Failure mode effects analysis (FMEA) and the control plan that defines critical to quality process activities and their required controls are both parts of Advanced Quality Planning (AQP). The close relationship between the FMEA and the control plan suggests their combination into a dynamic control plan (DCP); a living document that supports continual improvement and reflects changes in the FMEA.
Recorded Session Get life time access for one participant with download option!

ISO 9001:2015 Transition Readiness: Not Too Early to Start
ISO 9001:2015 contains a handful of significant changes from the 2008 standard and a quality management system (QMS) that meets the requirements of ISO 9001:2008 should already meet most of the new requirements. It is, however, not too early to begin the transition if this has not already been started. This presentation will discuss the new requirements, the necessary transition activities, and some tips that might make the transition easier.
Recorded Session Get life time access for one participant with download option!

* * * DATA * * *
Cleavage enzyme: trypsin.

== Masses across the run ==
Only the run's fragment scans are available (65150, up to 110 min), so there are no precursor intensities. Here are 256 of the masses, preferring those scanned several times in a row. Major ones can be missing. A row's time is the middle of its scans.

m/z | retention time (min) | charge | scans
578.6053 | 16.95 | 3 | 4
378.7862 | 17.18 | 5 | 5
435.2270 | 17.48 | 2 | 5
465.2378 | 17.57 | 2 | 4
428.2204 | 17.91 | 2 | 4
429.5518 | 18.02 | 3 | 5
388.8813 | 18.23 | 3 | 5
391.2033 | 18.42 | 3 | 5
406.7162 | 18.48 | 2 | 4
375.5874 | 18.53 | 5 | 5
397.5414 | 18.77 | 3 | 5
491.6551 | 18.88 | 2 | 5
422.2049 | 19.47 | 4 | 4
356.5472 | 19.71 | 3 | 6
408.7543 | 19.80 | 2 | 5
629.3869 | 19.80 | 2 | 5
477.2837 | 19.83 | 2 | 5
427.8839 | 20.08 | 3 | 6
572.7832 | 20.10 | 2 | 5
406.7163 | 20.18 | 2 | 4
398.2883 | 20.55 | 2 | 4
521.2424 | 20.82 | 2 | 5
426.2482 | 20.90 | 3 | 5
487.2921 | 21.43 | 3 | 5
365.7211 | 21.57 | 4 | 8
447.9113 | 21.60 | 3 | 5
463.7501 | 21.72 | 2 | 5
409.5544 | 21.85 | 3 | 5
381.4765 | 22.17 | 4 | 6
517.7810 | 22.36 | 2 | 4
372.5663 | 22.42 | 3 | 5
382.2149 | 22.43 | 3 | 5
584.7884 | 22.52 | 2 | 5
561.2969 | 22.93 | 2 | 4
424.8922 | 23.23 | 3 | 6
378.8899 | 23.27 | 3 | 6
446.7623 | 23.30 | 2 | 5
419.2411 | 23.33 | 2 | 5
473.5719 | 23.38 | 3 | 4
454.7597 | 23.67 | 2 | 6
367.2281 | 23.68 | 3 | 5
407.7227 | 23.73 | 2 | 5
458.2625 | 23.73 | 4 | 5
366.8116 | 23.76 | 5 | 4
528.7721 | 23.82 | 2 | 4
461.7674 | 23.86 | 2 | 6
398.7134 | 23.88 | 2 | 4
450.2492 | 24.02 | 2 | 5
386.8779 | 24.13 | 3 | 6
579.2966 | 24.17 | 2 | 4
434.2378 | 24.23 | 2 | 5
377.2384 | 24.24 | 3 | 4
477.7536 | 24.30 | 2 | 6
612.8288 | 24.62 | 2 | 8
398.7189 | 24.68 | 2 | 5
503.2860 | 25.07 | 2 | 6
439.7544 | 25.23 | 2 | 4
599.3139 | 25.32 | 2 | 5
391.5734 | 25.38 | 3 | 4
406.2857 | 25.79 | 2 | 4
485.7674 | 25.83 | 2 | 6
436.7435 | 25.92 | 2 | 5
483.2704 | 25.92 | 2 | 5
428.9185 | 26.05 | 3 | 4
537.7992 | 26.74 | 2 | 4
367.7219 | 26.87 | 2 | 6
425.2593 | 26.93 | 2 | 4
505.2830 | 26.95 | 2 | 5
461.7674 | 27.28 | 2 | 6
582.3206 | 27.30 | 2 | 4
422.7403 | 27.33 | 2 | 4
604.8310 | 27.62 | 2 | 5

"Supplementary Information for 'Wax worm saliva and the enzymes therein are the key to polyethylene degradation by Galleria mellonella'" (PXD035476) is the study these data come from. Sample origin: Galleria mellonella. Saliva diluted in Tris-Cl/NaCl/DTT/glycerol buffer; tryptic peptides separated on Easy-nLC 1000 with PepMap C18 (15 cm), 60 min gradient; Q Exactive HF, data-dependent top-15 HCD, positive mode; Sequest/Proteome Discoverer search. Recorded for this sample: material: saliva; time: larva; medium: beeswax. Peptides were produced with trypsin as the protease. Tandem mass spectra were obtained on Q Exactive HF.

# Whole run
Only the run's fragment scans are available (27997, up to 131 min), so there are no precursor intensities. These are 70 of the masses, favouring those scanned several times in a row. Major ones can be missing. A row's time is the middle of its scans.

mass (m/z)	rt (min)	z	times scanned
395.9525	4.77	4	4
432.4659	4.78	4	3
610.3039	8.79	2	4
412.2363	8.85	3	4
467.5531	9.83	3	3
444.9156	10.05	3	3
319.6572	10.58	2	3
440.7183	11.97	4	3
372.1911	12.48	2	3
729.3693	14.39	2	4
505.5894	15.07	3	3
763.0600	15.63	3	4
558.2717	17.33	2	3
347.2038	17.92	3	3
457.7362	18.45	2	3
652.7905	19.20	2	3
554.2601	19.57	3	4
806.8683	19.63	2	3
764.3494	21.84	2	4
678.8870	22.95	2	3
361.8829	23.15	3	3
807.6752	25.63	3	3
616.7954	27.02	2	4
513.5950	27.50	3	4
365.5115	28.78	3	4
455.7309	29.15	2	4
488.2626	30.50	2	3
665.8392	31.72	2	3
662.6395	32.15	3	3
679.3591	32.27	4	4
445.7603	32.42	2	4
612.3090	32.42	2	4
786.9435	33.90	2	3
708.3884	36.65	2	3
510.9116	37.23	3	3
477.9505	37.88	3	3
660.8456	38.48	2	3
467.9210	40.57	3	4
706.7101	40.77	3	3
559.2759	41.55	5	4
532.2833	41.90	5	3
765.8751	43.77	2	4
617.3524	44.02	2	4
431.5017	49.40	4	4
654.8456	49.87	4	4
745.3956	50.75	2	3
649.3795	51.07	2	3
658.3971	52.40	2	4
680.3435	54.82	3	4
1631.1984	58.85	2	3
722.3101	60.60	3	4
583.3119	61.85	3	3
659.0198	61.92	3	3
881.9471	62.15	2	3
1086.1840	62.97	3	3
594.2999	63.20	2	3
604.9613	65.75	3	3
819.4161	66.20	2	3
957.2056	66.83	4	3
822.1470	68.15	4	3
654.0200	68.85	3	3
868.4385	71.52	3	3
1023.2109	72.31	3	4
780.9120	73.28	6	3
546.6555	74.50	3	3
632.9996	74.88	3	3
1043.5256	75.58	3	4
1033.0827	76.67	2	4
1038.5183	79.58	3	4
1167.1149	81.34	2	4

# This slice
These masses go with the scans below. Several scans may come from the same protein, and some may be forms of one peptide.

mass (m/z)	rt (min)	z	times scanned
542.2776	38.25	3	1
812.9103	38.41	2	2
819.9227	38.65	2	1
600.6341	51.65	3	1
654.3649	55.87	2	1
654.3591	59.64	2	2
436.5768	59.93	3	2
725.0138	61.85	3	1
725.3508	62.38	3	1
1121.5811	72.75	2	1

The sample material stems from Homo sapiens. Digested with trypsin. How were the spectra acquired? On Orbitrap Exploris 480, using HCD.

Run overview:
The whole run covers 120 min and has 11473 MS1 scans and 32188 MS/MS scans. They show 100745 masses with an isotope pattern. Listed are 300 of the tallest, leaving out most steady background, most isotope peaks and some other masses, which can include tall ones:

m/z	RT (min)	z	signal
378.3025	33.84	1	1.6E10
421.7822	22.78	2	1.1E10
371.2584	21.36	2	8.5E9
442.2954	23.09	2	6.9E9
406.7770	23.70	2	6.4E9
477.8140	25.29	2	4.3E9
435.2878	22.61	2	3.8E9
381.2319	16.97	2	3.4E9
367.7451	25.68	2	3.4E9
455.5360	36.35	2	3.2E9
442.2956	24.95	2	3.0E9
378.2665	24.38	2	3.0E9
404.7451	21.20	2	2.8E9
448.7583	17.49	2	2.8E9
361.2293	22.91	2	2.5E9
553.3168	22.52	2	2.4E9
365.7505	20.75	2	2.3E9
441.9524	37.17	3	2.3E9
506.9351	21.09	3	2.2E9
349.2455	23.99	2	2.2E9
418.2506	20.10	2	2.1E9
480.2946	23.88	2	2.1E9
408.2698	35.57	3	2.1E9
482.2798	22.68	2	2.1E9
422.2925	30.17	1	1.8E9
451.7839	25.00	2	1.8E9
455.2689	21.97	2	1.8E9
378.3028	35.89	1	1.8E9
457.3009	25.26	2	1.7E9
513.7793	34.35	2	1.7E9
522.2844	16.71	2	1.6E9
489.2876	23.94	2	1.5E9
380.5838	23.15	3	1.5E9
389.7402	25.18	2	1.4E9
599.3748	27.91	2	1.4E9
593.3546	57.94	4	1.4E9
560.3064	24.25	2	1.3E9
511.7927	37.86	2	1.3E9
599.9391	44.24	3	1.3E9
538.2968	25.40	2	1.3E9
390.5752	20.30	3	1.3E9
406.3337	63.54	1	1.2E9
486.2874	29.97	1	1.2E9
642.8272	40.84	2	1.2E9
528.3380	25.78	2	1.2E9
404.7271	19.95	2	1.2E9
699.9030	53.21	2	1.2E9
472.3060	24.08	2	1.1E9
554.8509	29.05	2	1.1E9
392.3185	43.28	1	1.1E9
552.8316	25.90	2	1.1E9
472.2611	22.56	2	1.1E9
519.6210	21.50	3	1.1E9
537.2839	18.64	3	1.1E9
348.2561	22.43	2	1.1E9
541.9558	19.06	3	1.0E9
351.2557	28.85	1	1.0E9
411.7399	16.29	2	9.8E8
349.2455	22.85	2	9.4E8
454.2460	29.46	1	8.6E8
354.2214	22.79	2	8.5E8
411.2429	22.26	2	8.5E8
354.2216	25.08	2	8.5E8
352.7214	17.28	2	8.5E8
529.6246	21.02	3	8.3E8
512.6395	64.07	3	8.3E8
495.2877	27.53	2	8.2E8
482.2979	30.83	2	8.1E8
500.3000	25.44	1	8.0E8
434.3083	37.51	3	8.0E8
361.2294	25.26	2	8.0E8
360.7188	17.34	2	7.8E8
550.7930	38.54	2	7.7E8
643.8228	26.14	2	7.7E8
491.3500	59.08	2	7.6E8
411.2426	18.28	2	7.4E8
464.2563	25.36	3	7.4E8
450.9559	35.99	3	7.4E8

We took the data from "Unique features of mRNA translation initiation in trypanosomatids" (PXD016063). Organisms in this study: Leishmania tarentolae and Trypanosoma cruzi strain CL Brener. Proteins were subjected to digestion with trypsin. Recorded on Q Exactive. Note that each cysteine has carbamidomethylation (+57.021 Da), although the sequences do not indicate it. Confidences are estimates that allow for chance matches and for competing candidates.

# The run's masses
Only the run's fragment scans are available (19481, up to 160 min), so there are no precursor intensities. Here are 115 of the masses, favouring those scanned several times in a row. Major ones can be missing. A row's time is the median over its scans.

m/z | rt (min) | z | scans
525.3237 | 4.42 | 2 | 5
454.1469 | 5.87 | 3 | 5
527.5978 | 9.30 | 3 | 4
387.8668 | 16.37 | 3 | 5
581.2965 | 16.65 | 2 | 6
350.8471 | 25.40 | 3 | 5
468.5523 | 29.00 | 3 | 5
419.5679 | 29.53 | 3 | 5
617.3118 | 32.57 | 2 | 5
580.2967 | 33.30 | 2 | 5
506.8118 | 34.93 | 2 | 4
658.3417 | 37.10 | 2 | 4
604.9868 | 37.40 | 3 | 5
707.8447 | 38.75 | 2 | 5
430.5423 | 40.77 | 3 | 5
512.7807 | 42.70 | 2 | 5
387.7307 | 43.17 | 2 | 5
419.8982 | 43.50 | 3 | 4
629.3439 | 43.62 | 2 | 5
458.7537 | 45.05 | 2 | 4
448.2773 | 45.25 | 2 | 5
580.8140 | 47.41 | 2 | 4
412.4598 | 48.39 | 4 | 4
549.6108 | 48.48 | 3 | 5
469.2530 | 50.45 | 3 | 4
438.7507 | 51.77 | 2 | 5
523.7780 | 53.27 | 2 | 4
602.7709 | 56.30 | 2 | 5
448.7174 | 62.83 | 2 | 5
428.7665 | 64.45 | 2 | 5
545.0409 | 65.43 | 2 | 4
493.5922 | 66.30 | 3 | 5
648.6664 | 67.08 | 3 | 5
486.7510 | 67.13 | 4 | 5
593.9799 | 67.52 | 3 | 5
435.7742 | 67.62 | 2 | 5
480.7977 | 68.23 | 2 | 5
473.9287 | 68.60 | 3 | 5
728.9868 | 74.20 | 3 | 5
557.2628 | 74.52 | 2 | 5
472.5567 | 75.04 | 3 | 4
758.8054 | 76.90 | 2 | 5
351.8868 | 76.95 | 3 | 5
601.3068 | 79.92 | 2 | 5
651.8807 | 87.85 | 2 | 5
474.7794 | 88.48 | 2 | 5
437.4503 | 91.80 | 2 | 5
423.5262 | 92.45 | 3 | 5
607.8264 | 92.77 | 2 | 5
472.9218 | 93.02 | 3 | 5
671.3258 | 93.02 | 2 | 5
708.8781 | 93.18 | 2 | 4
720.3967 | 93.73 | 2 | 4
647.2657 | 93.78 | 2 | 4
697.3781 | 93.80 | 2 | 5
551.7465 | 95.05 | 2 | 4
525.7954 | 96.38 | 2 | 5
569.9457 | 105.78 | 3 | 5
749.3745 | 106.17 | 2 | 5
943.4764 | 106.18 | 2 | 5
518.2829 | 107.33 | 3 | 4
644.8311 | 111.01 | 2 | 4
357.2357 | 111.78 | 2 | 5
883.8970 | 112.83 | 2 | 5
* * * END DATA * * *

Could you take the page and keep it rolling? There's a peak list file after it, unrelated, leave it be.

Why and How to use Design of Experiments
Design of Experiments (DOE) is a key tool for quality management and continual improvement, as well as part of the Six Sigma body of knowledge. It allows the scientific determination, beyond a quantifiable reasonable doubt, of whether there is a difference between two or more treatments (such as a control or experiment) or treatment combinations. This in turn allows us to determine whether a proposed improvement worked and also to pinpoint the source of poor quality when a cause and effect diagram suggests multiple sources.
Recorded Session Get life time access for one participant with download option!

Lean 6S: 5S+ Safety
5S-CANDO (Seiri, Seitori, Seiso, Shitsuke, Seiketsu = Clearing Up, Arranging, Neatness, Discipline, Ongoing Improvement) is an ongoing process of workplace organization and continual improvement. It supports safety (the 6th S) along with lean manufacturing considerations such as motion efficiency, visual controls, and single unit flow, and quality considerations line preventive maintenance. The result is a clean and organized workplace in which abnormalities (such as leaking oil or hydraulic fluid, and dropped parts) become immediately visible, and in which safety is promoted by the absence of clutter.